Every so often, I’ll find myself in a bit of a creative lull (like the one I’m in right now) and think back to when I was younger and the ideas flowed so much more freely, when writer’s block was essentially nonexistent and I actually wrote a substantial amount of material every single day. I wonder to myself where all of that went and why I can’t even manage to put out one 500-word blog post a week anymore, never mind the fact that I literally wrote two entire books in a single year when I was in 5th grade. Granted, both of those books were only about 100 double sided, handwritten pages long and the style needed some major work, but maybe the reason some writers give up or stop putting out work is because they’ve lost the ability to write like a kid.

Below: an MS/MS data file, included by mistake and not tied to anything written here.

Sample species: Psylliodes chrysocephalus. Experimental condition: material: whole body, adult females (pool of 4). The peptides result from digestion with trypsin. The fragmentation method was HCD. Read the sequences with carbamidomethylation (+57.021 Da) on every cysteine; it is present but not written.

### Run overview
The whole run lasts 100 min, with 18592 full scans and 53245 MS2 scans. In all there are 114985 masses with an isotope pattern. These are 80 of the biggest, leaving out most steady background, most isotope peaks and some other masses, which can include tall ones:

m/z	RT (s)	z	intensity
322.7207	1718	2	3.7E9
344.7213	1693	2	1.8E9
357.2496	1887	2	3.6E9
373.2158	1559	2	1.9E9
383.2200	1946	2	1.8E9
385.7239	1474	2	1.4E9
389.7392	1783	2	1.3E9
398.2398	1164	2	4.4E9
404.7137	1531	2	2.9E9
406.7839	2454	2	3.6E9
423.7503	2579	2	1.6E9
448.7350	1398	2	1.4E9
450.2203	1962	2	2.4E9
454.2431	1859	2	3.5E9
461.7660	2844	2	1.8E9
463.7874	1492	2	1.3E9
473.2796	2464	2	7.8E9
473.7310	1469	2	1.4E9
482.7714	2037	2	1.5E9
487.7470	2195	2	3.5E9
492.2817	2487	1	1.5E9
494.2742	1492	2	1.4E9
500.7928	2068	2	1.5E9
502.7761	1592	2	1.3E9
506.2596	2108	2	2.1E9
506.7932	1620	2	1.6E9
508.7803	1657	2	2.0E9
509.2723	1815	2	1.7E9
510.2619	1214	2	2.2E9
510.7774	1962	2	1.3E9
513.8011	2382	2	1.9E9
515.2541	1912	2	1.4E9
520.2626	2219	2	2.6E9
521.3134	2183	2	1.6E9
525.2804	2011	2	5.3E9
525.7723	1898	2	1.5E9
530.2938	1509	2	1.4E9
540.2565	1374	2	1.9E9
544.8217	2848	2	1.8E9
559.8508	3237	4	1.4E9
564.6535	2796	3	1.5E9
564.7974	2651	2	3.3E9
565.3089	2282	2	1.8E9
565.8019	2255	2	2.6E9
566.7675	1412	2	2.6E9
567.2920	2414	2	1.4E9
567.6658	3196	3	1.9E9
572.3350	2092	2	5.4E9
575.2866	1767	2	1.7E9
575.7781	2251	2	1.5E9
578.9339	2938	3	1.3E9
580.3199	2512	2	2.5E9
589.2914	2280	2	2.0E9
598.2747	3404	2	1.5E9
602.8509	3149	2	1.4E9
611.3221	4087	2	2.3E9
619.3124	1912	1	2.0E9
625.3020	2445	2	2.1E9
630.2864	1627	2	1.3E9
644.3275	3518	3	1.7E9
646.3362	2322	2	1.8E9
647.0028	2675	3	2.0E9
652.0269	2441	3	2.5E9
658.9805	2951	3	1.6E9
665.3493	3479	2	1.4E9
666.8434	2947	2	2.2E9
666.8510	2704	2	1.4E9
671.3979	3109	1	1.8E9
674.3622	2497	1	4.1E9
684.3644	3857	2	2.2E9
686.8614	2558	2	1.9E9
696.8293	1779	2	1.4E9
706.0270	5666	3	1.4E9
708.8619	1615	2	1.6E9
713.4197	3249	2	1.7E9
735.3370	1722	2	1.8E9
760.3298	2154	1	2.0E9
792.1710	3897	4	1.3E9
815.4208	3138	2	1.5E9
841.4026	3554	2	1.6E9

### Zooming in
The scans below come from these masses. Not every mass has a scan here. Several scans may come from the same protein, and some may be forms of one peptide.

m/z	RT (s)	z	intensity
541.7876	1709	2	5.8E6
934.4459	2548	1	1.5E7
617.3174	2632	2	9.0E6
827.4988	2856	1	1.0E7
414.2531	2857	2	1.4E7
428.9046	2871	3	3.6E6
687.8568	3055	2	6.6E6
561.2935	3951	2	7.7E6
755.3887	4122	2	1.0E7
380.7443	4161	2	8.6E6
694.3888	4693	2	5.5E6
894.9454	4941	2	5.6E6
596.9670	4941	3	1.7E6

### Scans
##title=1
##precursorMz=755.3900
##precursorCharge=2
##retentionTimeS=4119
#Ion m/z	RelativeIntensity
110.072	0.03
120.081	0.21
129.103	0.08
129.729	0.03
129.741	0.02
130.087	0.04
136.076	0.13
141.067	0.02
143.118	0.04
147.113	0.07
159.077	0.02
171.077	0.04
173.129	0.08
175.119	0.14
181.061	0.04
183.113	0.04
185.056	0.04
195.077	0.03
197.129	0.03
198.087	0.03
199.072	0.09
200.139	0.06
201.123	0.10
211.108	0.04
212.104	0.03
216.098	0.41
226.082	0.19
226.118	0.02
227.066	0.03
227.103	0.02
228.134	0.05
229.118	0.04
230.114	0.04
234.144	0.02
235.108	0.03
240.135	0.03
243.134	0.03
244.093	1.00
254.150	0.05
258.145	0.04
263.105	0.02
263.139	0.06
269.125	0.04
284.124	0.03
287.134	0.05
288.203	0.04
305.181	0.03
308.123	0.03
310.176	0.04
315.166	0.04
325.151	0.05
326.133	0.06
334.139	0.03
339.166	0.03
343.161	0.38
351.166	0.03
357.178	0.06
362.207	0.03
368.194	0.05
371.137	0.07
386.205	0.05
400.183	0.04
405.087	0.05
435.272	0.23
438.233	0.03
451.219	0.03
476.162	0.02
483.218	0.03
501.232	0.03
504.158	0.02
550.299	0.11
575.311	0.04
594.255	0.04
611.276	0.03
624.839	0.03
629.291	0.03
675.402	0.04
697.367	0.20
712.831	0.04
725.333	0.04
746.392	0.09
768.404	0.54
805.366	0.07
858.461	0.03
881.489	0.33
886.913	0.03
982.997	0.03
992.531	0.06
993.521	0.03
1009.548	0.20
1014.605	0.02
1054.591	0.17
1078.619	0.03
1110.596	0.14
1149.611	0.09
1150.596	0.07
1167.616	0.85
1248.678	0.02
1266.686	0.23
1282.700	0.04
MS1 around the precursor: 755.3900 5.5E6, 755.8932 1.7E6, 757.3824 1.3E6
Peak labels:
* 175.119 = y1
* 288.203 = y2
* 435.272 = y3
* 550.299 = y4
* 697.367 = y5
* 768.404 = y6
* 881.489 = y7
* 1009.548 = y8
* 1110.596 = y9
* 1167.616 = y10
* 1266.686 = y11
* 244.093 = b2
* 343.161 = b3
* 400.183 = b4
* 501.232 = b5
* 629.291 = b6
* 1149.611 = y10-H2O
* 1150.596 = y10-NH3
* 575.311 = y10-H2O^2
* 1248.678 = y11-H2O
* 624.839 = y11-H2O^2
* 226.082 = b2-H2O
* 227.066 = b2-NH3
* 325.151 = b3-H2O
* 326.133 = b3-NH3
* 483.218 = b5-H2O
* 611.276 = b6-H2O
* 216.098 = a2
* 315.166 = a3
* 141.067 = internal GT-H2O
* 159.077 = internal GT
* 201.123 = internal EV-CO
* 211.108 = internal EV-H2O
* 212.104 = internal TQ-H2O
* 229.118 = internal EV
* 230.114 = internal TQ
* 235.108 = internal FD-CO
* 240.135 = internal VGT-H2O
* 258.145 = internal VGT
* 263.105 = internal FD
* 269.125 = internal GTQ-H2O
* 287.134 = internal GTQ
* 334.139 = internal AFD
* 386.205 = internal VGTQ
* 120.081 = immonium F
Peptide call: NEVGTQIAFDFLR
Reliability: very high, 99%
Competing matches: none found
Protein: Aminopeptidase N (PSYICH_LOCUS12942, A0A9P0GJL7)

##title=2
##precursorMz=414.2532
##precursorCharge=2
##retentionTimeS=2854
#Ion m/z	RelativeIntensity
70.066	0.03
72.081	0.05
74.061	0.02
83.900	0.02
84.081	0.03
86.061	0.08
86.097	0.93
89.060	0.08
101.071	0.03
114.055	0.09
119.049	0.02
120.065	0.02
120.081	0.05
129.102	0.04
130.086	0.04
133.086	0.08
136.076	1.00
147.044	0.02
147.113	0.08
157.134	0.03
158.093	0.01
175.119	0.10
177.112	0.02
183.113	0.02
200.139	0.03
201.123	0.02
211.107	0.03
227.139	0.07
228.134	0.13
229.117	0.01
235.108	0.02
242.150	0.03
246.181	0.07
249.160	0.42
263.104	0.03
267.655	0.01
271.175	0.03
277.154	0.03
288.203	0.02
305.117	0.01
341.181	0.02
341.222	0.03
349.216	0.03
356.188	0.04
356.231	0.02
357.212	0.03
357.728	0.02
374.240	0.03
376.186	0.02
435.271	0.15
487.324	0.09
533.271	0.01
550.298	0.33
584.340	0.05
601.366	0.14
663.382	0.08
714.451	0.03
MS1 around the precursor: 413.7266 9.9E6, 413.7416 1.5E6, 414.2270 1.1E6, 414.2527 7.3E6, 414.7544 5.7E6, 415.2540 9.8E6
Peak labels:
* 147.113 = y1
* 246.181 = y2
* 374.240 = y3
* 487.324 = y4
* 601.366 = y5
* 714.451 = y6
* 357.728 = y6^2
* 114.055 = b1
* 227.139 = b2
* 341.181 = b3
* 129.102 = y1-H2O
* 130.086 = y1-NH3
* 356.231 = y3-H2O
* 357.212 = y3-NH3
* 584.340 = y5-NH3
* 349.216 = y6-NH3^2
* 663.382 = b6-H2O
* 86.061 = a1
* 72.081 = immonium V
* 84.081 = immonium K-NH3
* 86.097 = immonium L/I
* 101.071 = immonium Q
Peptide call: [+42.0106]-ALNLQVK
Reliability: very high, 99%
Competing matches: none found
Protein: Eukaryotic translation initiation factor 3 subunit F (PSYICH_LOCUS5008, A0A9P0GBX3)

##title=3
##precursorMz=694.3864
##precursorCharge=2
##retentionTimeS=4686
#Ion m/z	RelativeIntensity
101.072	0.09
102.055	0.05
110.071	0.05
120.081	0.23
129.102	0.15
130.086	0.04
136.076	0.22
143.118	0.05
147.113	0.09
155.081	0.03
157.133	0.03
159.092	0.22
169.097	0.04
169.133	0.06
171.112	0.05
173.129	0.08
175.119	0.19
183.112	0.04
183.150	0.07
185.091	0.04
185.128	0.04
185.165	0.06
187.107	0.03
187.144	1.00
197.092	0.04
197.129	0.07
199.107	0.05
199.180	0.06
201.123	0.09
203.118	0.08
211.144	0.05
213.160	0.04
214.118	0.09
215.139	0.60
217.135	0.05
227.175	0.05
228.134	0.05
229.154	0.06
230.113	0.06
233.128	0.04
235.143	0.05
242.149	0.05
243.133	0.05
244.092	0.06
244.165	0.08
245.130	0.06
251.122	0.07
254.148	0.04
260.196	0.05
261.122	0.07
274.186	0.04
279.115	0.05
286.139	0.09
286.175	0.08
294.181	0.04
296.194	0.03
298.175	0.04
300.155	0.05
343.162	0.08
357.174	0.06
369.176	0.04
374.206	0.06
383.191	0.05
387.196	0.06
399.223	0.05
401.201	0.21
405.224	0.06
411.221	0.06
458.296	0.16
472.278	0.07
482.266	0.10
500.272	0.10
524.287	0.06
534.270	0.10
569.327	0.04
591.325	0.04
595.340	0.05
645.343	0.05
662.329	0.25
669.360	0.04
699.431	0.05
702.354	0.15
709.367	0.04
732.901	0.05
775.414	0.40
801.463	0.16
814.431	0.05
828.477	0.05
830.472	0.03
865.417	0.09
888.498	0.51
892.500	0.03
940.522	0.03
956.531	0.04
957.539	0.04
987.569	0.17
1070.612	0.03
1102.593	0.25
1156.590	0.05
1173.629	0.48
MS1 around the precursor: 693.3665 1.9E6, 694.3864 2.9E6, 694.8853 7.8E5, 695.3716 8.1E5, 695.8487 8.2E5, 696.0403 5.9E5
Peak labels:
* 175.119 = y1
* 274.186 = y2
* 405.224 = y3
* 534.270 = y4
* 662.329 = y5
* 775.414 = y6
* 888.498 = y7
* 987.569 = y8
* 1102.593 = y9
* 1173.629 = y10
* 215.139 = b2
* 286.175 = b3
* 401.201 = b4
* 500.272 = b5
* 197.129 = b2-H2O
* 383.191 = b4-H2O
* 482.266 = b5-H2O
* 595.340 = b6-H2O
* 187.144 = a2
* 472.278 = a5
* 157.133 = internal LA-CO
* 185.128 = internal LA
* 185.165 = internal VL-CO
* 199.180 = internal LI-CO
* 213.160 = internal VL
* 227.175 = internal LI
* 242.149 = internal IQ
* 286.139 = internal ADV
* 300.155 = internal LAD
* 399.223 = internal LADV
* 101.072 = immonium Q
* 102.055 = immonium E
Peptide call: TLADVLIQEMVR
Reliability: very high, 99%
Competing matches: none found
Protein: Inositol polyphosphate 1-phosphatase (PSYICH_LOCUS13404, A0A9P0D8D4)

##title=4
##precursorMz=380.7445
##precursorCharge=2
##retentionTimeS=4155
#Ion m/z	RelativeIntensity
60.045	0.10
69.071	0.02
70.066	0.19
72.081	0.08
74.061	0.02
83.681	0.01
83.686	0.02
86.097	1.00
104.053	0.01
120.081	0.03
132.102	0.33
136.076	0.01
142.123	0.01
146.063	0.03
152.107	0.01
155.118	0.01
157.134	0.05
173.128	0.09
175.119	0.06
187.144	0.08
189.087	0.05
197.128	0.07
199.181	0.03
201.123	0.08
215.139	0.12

When you’re writing as a kid, nothing else matters other than the story you’re putting down on the page. Literary tropes, archetypes, and rules are all still bland words in a textbook that you haven’t bothered to read. Your characters all talk the same way, and your plot lines are probably tangled and convoluted, with holes everywhere, but none of that even registers on your radar because the story is unfolding all on its own in your head. The clunky, awkward prose that gets carelessly slapped onto paper is hardly for a literary agent or editor’s eyes, but rather for your mind’s, serving as a map for the feature film that’s rolling inside. When you’re writing as a kid, you’re not writing for an agent, a publisher, a literary critic, or anyone else. When you’re writing as a kid, you’re writing solely for the purpose of preserving the story you’ve created and watching it play out in your own head, and maybe that’s why some of us lose the ability and joy of writing as we get older, because we’re constantly editing and critiquing our nascent stories to death before they even have the chance to take their first living breaths.